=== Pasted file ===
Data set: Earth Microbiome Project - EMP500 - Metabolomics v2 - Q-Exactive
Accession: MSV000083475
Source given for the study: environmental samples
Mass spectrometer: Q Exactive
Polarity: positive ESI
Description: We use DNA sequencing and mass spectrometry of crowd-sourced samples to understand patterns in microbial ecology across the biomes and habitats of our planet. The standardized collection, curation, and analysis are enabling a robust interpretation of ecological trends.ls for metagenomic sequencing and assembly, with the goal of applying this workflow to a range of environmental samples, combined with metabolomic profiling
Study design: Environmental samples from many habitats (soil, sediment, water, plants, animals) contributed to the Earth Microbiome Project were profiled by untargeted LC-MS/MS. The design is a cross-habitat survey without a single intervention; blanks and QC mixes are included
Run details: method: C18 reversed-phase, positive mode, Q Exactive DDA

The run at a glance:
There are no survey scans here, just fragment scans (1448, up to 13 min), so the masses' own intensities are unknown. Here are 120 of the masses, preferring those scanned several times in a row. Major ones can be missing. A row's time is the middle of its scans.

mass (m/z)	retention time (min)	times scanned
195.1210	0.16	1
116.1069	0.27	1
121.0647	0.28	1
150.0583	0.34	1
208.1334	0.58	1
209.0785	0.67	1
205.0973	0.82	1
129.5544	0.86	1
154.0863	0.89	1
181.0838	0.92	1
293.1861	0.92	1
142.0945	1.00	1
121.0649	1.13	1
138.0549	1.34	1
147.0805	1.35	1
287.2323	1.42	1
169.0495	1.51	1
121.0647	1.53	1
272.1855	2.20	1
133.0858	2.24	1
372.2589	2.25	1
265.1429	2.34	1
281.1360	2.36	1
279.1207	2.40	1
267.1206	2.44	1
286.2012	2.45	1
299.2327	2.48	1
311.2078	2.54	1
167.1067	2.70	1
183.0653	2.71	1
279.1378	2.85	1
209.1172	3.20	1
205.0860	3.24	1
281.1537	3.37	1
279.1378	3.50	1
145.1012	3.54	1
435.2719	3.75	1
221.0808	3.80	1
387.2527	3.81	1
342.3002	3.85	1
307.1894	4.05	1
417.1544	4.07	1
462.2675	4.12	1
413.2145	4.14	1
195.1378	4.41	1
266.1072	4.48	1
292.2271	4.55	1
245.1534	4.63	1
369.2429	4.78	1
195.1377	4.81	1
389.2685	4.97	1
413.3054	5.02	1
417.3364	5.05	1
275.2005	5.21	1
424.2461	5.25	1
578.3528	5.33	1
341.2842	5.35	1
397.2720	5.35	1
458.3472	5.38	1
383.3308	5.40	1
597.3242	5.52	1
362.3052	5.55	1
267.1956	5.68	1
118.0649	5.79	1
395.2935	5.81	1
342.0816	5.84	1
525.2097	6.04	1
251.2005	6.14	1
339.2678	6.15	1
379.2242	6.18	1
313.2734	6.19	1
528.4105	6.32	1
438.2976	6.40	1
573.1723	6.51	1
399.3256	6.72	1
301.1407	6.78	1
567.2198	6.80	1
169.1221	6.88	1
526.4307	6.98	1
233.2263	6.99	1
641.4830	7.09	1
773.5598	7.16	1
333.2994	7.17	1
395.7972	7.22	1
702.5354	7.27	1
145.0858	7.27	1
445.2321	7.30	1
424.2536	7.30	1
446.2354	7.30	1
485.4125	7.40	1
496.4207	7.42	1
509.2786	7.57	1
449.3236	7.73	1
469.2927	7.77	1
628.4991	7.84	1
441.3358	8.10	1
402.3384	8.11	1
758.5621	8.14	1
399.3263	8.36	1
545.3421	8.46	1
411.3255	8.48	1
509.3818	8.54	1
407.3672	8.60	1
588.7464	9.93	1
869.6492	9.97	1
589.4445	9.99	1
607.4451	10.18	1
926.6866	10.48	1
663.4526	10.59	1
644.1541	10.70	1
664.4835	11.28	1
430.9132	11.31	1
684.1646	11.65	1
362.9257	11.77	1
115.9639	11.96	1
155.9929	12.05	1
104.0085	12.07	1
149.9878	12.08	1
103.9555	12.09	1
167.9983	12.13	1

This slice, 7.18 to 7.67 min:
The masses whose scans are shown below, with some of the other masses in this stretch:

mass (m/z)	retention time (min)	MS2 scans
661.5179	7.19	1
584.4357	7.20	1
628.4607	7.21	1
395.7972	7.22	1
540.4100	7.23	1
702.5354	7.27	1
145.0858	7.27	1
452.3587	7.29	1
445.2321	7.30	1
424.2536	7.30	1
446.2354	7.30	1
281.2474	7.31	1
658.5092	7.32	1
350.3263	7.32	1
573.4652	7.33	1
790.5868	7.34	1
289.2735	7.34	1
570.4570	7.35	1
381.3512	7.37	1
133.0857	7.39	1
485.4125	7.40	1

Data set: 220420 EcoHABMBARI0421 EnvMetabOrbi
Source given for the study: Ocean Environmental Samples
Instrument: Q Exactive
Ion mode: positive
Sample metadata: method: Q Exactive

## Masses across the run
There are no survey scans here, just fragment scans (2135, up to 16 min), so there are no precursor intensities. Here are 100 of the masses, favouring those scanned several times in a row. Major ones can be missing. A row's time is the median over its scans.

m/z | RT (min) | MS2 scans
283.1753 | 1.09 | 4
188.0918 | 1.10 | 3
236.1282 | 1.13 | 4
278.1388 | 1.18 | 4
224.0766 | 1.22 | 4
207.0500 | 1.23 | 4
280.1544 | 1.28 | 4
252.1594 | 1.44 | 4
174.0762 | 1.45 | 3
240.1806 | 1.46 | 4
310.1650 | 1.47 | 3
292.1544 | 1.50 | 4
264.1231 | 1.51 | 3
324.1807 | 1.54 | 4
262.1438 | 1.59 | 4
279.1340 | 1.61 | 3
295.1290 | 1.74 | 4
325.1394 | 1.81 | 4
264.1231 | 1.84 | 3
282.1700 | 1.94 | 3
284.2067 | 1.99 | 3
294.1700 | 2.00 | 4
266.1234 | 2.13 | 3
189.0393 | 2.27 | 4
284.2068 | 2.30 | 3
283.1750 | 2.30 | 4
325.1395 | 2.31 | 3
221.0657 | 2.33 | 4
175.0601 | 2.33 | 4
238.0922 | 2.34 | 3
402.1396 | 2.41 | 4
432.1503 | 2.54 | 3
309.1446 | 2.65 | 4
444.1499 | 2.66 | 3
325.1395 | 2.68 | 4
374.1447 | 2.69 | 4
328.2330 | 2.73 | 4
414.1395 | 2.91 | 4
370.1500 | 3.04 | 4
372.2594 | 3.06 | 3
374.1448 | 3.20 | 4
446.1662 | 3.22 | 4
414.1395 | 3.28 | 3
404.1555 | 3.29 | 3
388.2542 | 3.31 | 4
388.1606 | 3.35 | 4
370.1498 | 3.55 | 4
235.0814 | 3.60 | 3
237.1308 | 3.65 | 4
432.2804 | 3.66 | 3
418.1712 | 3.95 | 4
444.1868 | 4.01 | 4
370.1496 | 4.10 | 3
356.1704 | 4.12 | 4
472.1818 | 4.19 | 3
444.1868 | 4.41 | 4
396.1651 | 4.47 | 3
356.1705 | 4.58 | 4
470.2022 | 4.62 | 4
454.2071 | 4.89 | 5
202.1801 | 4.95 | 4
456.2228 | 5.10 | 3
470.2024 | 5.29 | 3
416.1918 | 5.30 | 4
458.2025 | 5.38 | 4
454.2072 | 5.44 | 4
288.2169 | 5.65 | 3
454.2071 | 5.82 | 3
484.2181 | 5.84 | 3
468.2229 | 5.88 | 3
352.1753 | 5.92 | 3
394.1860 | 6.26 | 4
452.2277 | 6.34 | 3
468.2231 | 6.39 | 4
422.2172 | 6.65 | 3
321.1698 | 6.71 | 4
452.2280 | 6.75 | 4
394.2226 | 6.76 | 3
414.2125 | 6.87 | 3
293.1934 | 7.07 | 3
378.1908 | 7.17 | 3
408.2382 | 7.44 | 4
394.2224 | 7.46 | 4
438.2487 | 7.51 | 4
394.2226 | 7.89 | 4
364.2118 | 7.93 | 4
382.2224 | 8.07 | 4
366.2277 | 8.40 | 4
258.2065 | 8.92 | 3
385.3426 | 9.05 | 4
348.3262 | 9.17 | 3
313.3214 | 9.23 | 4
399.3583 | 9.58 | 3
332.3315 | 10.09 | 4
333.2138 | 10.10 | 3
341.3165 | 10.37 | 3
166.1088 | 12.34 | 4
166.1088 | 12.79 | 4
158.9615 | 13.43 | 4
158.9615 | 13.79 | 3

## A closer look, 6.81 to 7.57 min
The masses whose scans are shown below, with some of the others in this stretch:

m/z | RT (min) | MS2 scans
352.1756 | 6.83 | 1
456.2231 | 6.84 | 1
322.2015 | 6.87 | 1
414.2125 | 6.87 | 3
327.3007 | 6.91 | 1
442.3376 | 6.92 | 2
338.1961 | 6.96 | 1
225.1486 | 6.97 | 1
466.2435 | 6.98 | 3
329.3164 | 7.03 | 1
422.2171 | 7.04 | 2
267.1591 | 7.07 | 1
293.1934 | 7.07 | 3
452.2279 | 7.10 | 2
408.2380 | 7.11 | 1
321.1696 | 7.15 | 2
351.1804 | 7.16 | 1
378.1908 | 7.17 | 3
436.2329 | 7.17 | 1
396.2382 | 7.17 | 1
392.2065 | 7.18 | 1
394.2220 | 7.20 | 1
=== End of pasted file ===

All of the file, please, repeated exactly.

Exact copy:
Data set: Earth Microbiome Project - EMP500 - Metabolomics v2 - Q-Exactive
Accession: MSV000083475
Source given for the study: environmental samples
Mass spectrometer: Q Exactive
Polarity: positive ESI
Description: We use DNA sequencing and mass spectrometry of crowd-sourced samples to understand patterns in microbial ecology across the biomes and habitats of our planet. The standardized collection, curation, and analysis are enabling a robust interpretation of ecological trends.ls for metagenomic sequencing and assembly, with the goal of applying this workflow to a range of environmental samples, combined with metabolomic profiling
Study design: Environmental samples from many habitats (soil, sediment, water, plants, animals) contributed to the Earth Microbiome Project were profiled by untargeted LC-MS/MS. The design is a cross-habitat survey without a single intervention; blanks and QC mixes are included
Run details: method: C18 reversed-phase, positive mode, Q Exactive DDA

The run at a glance:
There are no survey scans here, just fragment scans (1448, up to 13 min), so the masses' own intensities are unknown. Here are 120 of the masses, preferring those scanned several times in a row. Major ones can be missing. A row's time is the middle of its scans.

mass (m/z)	retention time (min)	times scanned
195.1210	0.16	1
116.1069	0.27	1
121.0647	0.28	1
150.0583	0.34	1
208.1334	0.58	1
209.0785	0.67	1
205.0973	0.82	1
129.5544	0.86	1
154.0863	0.89	1
181.0838	0.92	1
293.1861	0.92	1
142.0945	1.00	1
121.0649	1.13	1
138.0549	1.34	1
147.0805	1.35	1
287.2323	1.42	1
169.0495	1.51	1
121.0647	1.53	1
272.1855	2.20	1
133.0858	2.24	1
372.2589	2.25	1
265.1429	2.34	1
281.1360	2.36	1
279.1207	2.40	1
267.1206	2.44	1
286.2012	2.45	1
299.2327	2.48	1
311.2078	2.54	1
167.1067	2.70	1
183.0653	2.71	1
279.1378	2.85	1
209.1172	3.20	1
205.0860	3.24	1
281.1537	3.37	1
279.1378	3.50	1
145.1012	3.54	1
435.2719	3.75	1
221.0808	3.80	1
387.2527	3.81	1
342.3002	3.85	1
307.1894	4.05	1
417.1544	4.07	1
462.2675	4.12	1
413.2145	4.14	1
195.1378	4.41	1
266.1072	4.48	1
292.2271	4.55	1
245.1534	4.63	1
369.2429	4.78	1
195.1377	4.81	1
389.2685	4.97	1
413.3054	5.02	1
417.3364	5.05	1
275.2005	5.21	1
424.2461	5.25	1
578.3528	5.33	1
341.2842	5.35	1
397.2720	5.35	1
458.3472	5.38	1
383.3308	5.40	1
597.3242	5.52	1
362.3052	5.55	1
267.1956	5.68	1
118.0649	5.79	1
395.2935	5.81	1
342.0816	5.84	1
525.2097	6.04	1
251.2005	6.14	1
339.2678	6.15	1
379.2242	6.18	1
313.2734	6.19	1
528.4105	6.32	1
438.2976	6.40	1
573.1723	6.51	1
399.3256	6.72	1
301.1407	6.78	1
567.2198	6.80	1
169.1221	6.88	1
526.4307	6.98	1
233.2263	6.99	1
641.4830	7.09	1
773.5598	7.16	1
333.2994	7.17	1
395.7972	7.22	1
702.5354	7.27	1
145.0858	7.27	1
445.2321	7.30	1
424.2536	7.30	1
446.2354	7.30	1
485.4125	7.40	1
496.4207	7.42	1
509.2786	7.57	1
449.3236	7.73	1
469.2927	7.77	1
628.4991	7.84	1
441.3358	8.10	1
402.3384	8.11	1
758.5621	8.14	1
399.3263	8.36	1
545.3421	8.46	1
411.3255	8.48	1
509.3818	8.54	1
407.3672	8.60	1
588.7464	9.93	1
869.6492	9.97	1
589.4445	9.99	1
607.4451	10.18	1
926.6866	10.48	1
663.4526	10.59	1
644.1541	10.70	1
664.4835	11.28	1
430.9132	11.31	1
684.1646	11.65	1
362.9257	11.77	1
115.9639	11.96	1
155.9929	12.05	1
104.0085	12.07	1
149.9878	12.08	1
103.9555	12.09	1
167.9983	12.13	1

This slice, 7.18 to 7.67 min:
The masses whose scans are shown below, with some of the other masses in this stretch:

mass (m/z)	retention time (min)	MS2 scans
661.5179	7.19	1
584.4357	7.20	1
628.4607	7.21	1
395.7972	7.22	1
540.4100	7.23	1
702.5354	7.27	1
145.0858	7.27	1
452.3587	7.29	1
445.2321	7.30	1
424.2536	7.30	1
446.2354	7.30	1
281.2474	7.31	1
658.5092	7.32	1
350.3263	7.32	1
573.4652	7.33	1
790.5868	7.34	1
289.2735	7.34	1
570.4570	7.35	1
381.3512	7.37	1
133.0857	7.39	1
485.4125	7.40	1

Data set: 220420 EcoHABMBARI0421 EnvMetabOrbi
Source given for the study: Ocean Environmental Samples
Instrument: Q Exactive
Ion mode: positive
Sample metadata: method: Q Exactive

## Masses across the run
There are no survey scans here, just fragment scans (2135, up to 16 min), so there are no precursor intensities. Here are 100 of the masses, favouring those scanned several times in a row. Major ones can be missing. A row's time is the median over its scans.

m/z | RT (min) | MS2 scans
283.1753 | 1.09 | 4
188.0918 | 1.10 | 3
236.1282 | 1.13 | 4
278.1388 | 1.18 | 4
224.0766 | 1.22 | 4
207.0500 | 1.23 | 4
280.1544 | 1.28 | 4
252.1594 | 1.44 | 4
174.0762 | 1.45 | 3
240.1806 | 1.46 | 4
310.1650 | 1.47 | 3
292.1544 | 1.50 | 4
264.1231 | 1.51 | 3
324.1807 | 1.54 | 4
262.1438 | 1.59 | 4
279.1340 | 1.61 | 3
295.1290 | 1.74 | 4
325.1394 | 1.81 | 4
264.1231 | 1.84 | 3
282.1700 | 1.94 | 3
284.2067 | 1.99 | 3
294.1700 | 2.00 | 4
266.1234 | 2.13 | 3
189.0393 | 2.27 | 4
284.2068 | 2.30 | 3
283.1750 | 2.30 | 4
325.1395 | 2.31 | 3
221.0657 | 2.33 | 4
175.0601 | 2.33 | 4
238.0922 | 2.34 | 3
402.1396 | 2.41 | 4
432.1503 | 2.54 | 3
309.1446 | 2.65 | 4
444.1499 | 2.66 | 3
325.1395 | 2.68 | 4
374.1447 | 2.69 | 4
328.2330 | 2.73 | 4
414.1395 | 2.91 | 4
370.1500 | 3.04 | 4
372.2594 | 3.06 | 3
374.1448 | 3.20 | 4
446.1662 | 3.22 | 4
414.1395 | 3.28 | 3
404.1555 | 3.29 | 3
388.2542 | 3.31 | 4
388.1606 | 3.35 | 4
370.1498 | 3.55 | 4
235.0814 | 3.60 | 3
237.1308 | 3.65 | 4
432.2804 | 3.66 | 3
418.1712 | 3.95 | 4
444.1868 | 4.01 | 4
370.1496 | 4.10 | 3
356.1704 | 4.12 | 4
472.1818 | 4.19 | 3
444.1868 | 4.41 | 4
396.1651 | 4.47 | 3
356.1705 | 4.58 | 4
470.2022 | 4.62 | 4
454.2071 | 4.89 | 5
202.1801 | 4.95 | 4
456.2228 | 5.10 | 3
470.2024 | 5.29 | 3
416.1918 | 5.30 | 4
458.2025 | 5.38 | 4
454.2072 | 5.44 | 4
288.2169 | 5.65 | 3
454.2071 | 5.82 | 3
484.2181 | 5.84 | 3
468.2229 | 5.88 | 3
352.1753 | 5.92 | 3
394.1860 | 6.26 | 4
452.2277 | 6.34 | 3
468.2231 | 6.39 | 4
422.2172 | 6.65 | 3
321.1698 | 6.71 | 4
452.2280 | 6.75 | 4
394.2226 | 6.76 | 3
414.2125 | 6.87 | 3
293.1934 | 7.07 | 3
378.1908 | 7.17 | 3
408.2382 | 7.44 | 4
394.2224 | 7.46 | 4
438.2487 | 7.51 | 4
394.2226 | 7.89 | 4
364.2118 | 7.93 | 4
382.2224 | 8.07 | 4
366.2277 | 8.40 | 4
258.2065 | 8.92 | 3
385.3426 | 9.05 | 4
348.3262 | 9.17 | 3
313.3214 | 9.23 | 4
399.3583 | 9.58 | 3
332.3315 | 10.09 | 4
333.2138 | 10.10 | 3
341.3165 | 10.37 | 3
166.1088 | 12.34 | 4
166.1088 | 12.79 | 4
158.9615 | 13.43 | 4
158.9615 | 13.79 | 3

## A closer look, 6.81 to 7.57 min
The masses whose scans are shown below, with some of the others in this stretch:

m/z | RT (min) | MS2 scans
352.1756 | 6.83 | 1
456.2231 | 6.84 | 1
322.2015 | 6.87 | 1
414.2125 | 6.87 | 3
327.3007 | 6.91 | 1
442.3376 | 6.92 | 2
338.1961 | 6.96 | 1
225.1486 | 6.97 | 1
466.2435 | 6.98 | 3
329.3164 | 7.03 | 1
422.2171 | 7.04 | 2
267.1591 | 7.07 | 1
293.1934 | 7.07 | 3
452.2279 | 7.10 | 2
408.2380 | 7.11 | 1
321.1696 | 7.15 | 2
351.1804 | 7.16 | 1
378.1908 | 7.17 | 3
436.2329 | 7.17 | 1
396.2382 | 7.17 | 1
392.2065 | 7.18 | 1
394.2220 | 7.20 | 1